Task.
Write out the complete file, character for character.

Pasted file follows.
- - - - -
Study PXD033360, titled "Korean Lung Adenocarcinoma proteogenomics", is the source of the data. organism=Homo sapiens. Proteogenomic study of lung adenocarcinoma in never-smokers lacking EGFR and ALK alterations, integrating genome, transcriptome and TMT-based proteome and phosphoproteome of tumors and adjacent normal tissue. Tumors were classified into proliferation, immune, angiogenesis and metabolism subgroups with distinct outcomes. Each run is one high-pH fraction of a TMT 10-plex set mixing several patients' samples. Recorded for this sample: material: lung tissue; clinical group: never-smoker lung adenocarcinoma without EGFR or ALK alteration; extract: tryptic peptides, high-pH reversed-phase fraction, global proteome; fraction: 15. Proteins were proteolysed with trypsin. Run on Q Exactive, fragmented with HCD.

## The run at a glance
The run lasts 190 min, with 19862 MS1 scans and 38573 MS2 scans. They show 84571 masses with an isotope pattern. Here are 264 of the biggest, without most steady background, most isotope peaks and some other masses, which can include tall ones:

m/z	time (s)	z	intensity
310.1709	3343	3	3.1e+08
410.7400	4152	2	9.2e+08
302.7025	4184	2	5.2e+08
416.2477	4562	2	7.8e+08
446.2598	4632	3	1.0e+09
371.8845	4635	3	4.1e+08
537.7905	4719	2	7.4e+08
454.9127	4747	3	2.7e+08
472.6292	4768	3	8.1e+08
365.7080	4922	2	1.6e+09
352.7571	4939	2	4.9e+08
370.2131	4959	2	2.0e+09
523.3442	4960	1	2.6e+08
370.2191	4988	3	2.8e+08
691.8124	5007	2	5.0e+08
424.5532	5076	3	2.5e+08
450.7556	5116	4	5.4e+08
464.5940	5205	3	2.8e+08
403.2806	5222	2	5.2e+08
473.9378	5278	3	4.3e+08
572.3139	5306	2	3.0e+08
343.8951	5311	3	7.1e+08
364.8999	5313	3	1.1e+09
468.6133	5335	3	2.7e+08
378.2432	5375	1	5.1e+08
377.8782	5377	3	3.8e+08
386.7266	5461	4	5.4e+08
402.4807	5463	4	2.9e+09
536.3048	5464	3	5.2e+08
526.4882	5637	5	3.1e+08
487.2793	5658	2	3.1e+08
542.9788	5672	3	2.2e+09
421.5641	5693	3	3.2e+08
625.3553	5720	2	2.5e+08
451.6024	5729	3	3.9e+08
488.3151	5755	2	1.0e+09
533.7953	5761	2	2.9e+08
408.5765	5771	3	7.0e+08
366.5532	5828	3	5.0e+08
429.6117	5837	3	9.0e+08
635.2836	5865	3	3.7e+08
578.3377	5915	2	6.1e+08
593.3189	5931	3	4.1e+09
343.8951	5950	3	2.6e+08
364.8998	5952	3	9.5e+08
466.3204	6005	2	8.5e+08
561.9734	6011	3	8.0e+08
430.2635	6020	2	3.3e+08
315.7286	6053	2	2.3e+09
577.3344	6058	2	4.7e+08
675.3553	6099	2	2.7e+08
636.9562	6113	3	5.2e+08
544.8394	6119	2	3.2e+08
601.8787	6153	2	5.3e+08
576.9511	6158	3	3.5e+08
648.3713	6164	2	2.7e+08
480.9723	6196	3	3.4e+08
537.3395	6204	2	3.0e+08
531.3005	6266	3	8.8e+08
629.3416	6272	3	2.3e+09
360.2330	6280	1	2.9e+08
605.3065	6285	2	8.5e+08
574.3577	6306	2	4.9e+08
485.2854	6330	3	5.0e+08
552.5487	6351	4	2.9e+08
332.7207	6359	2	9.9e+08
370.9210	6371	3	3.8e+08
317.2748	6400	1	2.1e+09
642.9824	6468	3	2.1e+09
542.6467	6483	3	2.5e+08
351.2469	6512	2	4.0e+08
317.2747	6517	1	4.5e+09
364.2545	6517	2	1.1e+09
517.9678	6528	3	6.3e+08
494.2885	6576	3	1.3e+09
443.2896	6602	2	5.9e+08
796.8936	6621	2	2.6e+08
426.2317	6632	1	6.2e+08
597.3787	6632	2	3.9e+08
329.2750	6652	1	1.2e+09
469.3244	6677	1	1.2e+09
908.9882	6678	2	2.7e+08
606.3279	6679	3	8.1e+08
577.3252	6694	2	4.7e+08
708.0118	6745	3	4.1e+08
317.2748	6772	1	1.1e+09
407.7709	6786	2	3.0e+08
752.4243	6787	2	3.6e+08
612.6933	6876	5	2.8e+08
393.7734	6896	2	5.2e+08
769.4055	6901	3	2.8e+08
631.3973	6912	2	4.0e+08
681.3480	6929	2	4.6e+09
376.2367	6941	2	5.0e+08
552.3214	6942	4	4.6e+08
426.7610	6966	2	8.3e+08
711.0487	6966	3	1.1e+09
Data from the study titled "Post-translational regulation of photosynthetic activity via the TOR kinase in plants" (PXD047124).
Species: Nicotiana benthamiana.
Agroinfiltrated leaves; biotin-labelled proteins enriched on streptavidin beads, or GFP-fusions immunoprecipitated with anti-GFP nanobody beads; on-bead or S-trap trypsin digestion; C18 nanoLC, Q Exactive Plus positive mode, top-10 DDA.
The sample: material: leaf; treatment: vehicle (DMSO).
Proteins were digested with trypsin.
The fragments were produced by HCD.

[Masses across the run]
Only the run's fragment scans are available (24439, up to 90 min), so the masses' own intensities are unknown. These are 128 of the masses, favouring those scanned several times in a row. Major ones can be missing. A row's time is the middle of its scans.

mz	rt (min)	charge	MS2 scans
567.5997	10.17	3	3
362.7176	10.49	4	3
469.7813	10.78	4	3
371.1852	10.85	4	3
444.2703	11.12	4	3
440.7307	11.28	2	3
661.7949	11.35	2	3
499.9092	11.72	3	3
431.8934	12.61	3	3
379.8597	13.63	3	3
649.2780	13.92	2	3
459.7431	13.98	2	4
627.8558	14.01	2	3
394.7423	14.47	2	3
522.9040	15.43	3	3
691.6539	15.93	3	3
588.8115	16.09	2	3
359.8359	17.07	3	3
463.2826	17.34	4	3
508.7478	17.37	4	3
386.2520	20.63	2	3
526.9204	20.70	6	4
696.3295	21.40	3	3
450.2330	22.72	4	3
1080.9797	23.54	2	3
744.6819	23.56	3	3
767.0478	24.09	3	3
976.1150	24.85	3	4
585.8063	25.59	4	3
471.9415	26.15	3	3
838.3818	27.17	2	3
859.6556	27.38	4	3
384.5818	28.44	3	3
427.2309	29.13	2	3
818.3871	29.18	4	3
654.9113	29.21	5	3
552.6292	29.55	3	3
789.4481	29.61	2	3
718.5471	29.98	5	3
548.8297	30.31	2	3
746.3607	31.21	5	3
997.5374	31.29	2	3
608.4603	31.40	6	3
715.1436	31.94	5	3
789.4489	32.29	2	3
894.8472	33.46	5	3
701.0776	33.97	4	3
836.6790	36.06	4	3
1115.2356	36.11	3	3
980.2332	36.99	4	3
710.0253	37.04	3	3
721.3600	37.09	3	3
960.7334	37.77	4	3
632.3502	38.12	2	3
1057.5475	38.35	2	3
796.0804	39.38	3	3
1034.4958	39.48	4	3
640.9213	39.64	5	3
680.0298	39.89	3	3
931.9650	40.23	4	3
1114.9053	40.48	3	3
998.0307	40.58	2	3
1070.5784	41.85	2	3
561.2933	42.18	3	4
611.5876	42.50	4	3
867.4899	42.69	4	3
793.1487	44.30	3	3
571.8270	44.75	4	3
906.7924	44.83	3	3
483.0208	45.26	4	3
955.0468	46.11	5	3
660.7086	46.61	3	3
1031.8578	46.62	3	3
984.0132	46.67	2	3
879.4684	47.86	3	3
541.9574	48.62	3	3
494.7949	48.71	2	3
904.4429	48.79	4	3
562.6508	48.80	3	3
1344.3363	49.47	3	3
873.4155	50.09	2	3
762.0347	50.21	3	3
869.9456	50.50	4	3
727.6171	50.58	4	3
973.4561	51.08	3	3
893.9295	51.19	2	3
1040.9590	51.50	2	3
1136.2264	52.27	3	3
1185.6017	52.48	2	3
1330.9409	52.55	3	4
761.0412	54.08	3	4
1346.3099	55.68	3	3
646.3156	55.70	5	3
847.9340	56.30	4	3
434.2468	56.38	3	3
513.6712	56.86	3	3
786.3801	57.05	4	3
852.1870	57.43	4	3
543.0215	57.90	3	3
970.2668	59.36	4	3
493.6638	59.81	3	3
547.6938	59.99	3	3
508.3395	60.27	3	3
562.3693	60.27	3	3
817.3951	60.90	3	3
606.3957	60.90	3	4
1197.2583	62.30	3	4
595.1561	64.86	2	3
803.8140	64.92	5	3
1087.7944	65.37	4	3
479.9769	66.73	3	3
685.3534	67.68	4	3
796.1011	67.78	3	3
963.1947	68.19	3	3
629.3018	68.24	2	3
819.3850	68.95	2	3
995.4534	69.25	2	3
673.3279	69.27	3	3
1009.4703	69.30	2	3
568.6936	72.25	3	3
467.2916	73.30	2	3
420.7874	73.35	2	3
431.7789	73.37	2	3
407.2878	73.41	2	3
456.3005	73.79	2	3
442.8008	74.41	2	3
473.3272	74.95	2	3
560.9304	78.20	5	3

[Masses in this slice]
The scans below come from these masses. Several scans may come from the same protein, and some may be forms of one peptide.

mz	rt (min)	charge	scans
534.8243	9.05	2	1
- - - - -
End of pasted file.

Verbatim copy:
Study PXD033360, titled "Korean Lung Adenocarcinoma proteogenomics", is the source of the data. organism=Homo sapiens. Proteogenomic study of lung adenocarcinoma in never-smokers lacking EGFR and ALK alterations, integrating genome, transcriptome and TMT-based proteome and phosphoproteome of tumors and adjacent normal tissue. Tumors were classified into proliferation, immune, angiogenesis and metabolism subgroups with distinct outcomes. Each run is one high-pH fraction of a TMT 10-plex set mixing several patients' samples. Recorded for this sample: material: lung tissue; clinical group: never-smoker lung adenocarcinoma without EGFR or ALK alteration; extract: tryptic peptides, high-pH reversed-phase fraction, global proteome; fraction: 15. Proteins were proteolysed with trypsin. Run on Q Exactive, fragmented with HCD.

## The run at a glance
The run lasts 190 min, with 19862 MS1 scans and 38573 MS2 scans. They show 84571 masses with an isotope pattern. Here are 264 of the biggest, without most steady background, most isotope peaks and some other masses, which can include tall ones:

m/z	time (s)	z	intensity
310.1709	3343	3	3.1e+08
410.7400	4152	2	9.2e+08
302.7025	4184	2	5.2e+08
416.2477	4562	2	7.8e+08
446.2598	4632	3	1.0e+09
371.8845	4635	3	4.1e+08
537.7905	4719	2	7.4e+08
454.9127	4747	3	2.7e+08
472.6292	4768	3	8.1e+08
365.7080	4922	2	1.6e+09
352.7571	4939	2	4.9e+08
370.2131	4959	2	2.0e+09
523.3442	4960	1	2.6e+08
370.2191	4988	3	2.8e+08
691.8124	5007	2	5.0e+08
424.5532	5076	3	2.5e+08
450.7556	5116	4	5.4e+08
464.5940	5205	3	2.8e+08
403.2806	5222	2	5.2e+08
473.9378	5278	3	4.3e+08
572.3139	5306	2	3.0e+08
343.8951	5311	3	7.1e+08
364.8999	5313	3	1.1e+09
468.6133	5335	3	2.7e+08
378.2432	5375	1	5.1e+08
377.8782	5377	3	3.8e+08
386.7266	5461	4	5.4e+08
402.4807	5463	4	2.9e+09
536.3048	5464	3	5.2e+08
526.4882	5637	5	3.1e+08
487.2793	5658	2	3.1e+08
542.9788	5672	3	2.2e+09
421.5641	5693	3	3.2e+08
625.3553	5720	2	2.5e+08
451.6024	5729	3	3.9e+08
488.3151	5755	2	1.0e+09
533.7953	5761	2	2.9e+08
408.5765	5771	3	7.0e+08
366.5532	5828	3	5.0e+08
429.6117	5837	3	9.0e+08
635.2836	5865	3	3.7e+08
578.3377	5915	2	6.1e+08
593.3189	5931	3	4.1e+09
343.8951	5950	3	2.6e+08
364.8998	5952	3	9.5e+08
466.3204	6005	2	8.5e+08
561.9734	6011	3	8.0e+08
430.2635	6020	2	3.3e+08
315.7286	6053	2	2.3e+09
577.3344	6058	2	4.7e+08
675.3553	6099	2	2.7e+08
636.9562	6113	3	5.2e+08
544.8394	6119	2	3.2e+08
601.8787	6153	2	5.3e+08
576.9511	6158	3	3.5e+08
648.3713	6164	2	2.7e+08
480.9723	6196	3	3.4e+08
537.3395	6204	2	3.0e+08
531.3005	6266	3	8.8e+08
629.3416	6272	3	2.3e+09
360.2330	6280	1	2.9e+08
605.3065	6285	2	8.5e+08
574.3577	6306	2	4.9e+08
485.2854	6330	3	5.0e+08
552.5487	6351	4	2.9e+08
332.7207	6359	2	9.9e+08
370.9210	6371	3	3.8e+08
317.2748	6400	1	2.1e+09
642.9824	6468	3	2.1e+09
542.6467	6483	3	2.5e+08
351.2469	6512	2	4.0e+08
317.2747	6517	1	4.5e+09
364.2545	6517	2	1.1e+09
517.9678	6528	3	6.3e+08
494.2885	6576	3	1.3e+09
443.2896	6602	2	5.9e+08
796.8936	6621	2	2.6e+08
426.2317	6632	1	6.2e+08
597.3787	6632	2	3.9e+08
329.2750	6652	1	1.2e+09
469.3244	6677	1	1.2e+09
908.9882	6678	2	2.7e+08
606.3279	6679	3	8.1e+08
577.3252	6694	2	4.7e+08
708.0118	6745	3	4.1e+08
317.2748	6772	1	1.1e+09
407.7709	6786	2	3.0e+08
752.4243	6787	2	3.6e+08
612.6933	6876	5	2.8e+08
393.7734	6896	2	5.2e+08
769.4055	6901	3	2.8e+08
631.3973	6912	2	4.0e+08
681.3480	6929	2	4.6e+09
376.2367	6941	2	5.0e+08
552.3214	6942	4	4.6e+08
426.7610	6966	2	8.3e+08
711.0487	6966	3	1.1e+09
Data from the study titled "Post-translational regulation of photosynthetic activity via the TOR kinase in plants" (PXD047124).
Species: Nicotiana benthamiana.
Agroinfiltrated leaves; biotin-labelled proteins enriched on streptavidin beads, or GFP-fusions immunoprecipitated with anti-GFP nanobody beads; on-bead or S-trap trypsin digestion; C18 nanoLC, Q Exactive Plus positive mode, top-10 DDA.
The sample: material: leaf; treatment: vehicle (DMSO).
Proteins were digested with trypsin.
The fragments were produced by HCD.

[Masses across the run]
Only the run's fragment scans are available (24439, up to 90 min), so the masses' own intensities are unknown. These are 128 of the masses, favouring those scanned several times in a row. Major ones can be missing. A row's time is the middle of its scans.

mz	rt (min)	charge	MS2 scans
567.5997	10.17	3	3
362.7176	10.49	4	3
469.7813	10.78	4	3
371.1852	10.85	4	3
444.2703	11.12	4	3
440.7307	11.28	2	3
661.7949	11.35	2	3
499.9092	11.72	3	3
431.8934	12.61	3	3
379.8597	13.63	3	3
649.2780	13.92	2	3
459.7431	13.98	2	4
627.8558	14.01	2	3
394.7423	14.47	2	3
522.9040	15.43	3	3
691.6539	15.93	3	3
588.8115	16.09	2	3
359.8359	17.07	3	3
463.2826	17.34	4	3
508.7478	17.37	4	3
386.2520	20.63	2	3
526.9204	20.70	6	4
696.3295	21.40	3	3
450.2330	22.72	4	3
1080.9797	23.54	2	3
744.6819	23.56	3	3
767.0478	24.09	3	3
976.1150	24.85	3	4
585.8063	25.59	4	3
471.9415	26.15	3	3
838.3818	27.17	2	3
859.6556	27.38	4	3
384.5818	28.44	3	3
427.2309	29.13	2	3
818.3871	29.18	4	3
654.9113	29.21	5	3
552.6292	29.55	3	3
789.4481	29.61	2	3
718.5471	29.98	5	3
548.8297	30.31	2	3
746.3607	31.21	5	3
997.5374	31.29	2	3
608.4603	31.40	6	3
715.1436	31.94	5	3
789.4489	32.29	2	3
894.8472	33.46	5	3
701.0776	33.97	4	3
836.6790	36.06	4	3
1115.2356	36.11	3	3
980.2332	36.99	4	3
710.0253	37.04	3	3
721.3600	37.09	3	3
960.7334	37.77	4	3
632.3502	38.12	2	3
1057.5475	38.35	2	3
796.0804	39.38	3	3
1034.4958	39.48	4	3
640.9213	39.64	5	3
680.0298	39.89	3	3
931.9650	40.23	4	3
1114.9053	40.48	3	3
998.0307	40.58	2	3
1070.5784	41.85	2	3
561.2933	42.18	3	4
611.5876	42.50	4	3
867.4899	42.69	4	3
793.1487	44.30	3	3
571.8270	44.75	4	3
906.7924	44.83	3	3
483.0208	45.26	4	3
955.0468	46.11	5	3
660.7086	46.61	3	3
1031.8578	46.62	3	3
984.0132	46.67	2	3
879.4684	47.86	3	3
541.9574	48.62	3	3
494.7949	48.71	2	3
904.4429	48.79	4	3
562.6508	48.80	3	3
1344.3363	49.47	3	3
873.4155	50.09	2	3
762.0347	50.21	3	3
869.9456	50.50	4	3
727.6171	50.58	4	3
973.4561	51.08	3	3
893.9295	51.19	2	3
1040.9590	51.50	2	3
1136.2264	52.27	3	3
1185.6017	52.48	2	3
1330.9409	52.55	3	4
761.0412	54.08	3	4
1346.3099	55.68	3	3
646.3156	55.70	5	3
847.9340	56.30	4	3
434.2468	56.38	3	3
513.6712	56.86	3	3
786.3801	57.05	4	3
852.1870	57.43	4	3
543.0215	57.90	3	3
970.2668	59.36	4	3
493.6638	59.81	3	3
547.6938	59.99	3	3
508.3395	60.27	3	3
562.3693	60.27	3	3
817.3951	60.90	3	3
606.3957	60.90	3	4
1197.2583	62.30	3	4
595.1561	64.86	2	3
803.8140	64.92	5	3
1087.7944	65.37	4	3
479.9769	66.73	3	3
685.3534	67.68	4	3
796.1011	67.78	3	3
963.1947	68.19	3	3
629.3018	68.24	2	3
819.3850	68.95	2	3
995.4534	69.25	2	3
673.3279	69.27	3	3
1009.4703	69.30	2	3
568.6936	72.25	3	3
467.2916	73.30	2	3
420.7874	73.35	2	3
431.7789	73.37	2	3
407.2878	73.41	2	3
456.3005	73.79	2	3
442.8008	74.41	2	3
473.3272	74.95	2	3
560.9304	78.20	5	3

[Masses in this slice]
The scans below come from these masses. Several scans may come from the same protein, and some may be forms of one peptide.

mz	rt (min)	charge	scans
534.8243	9.05	2	1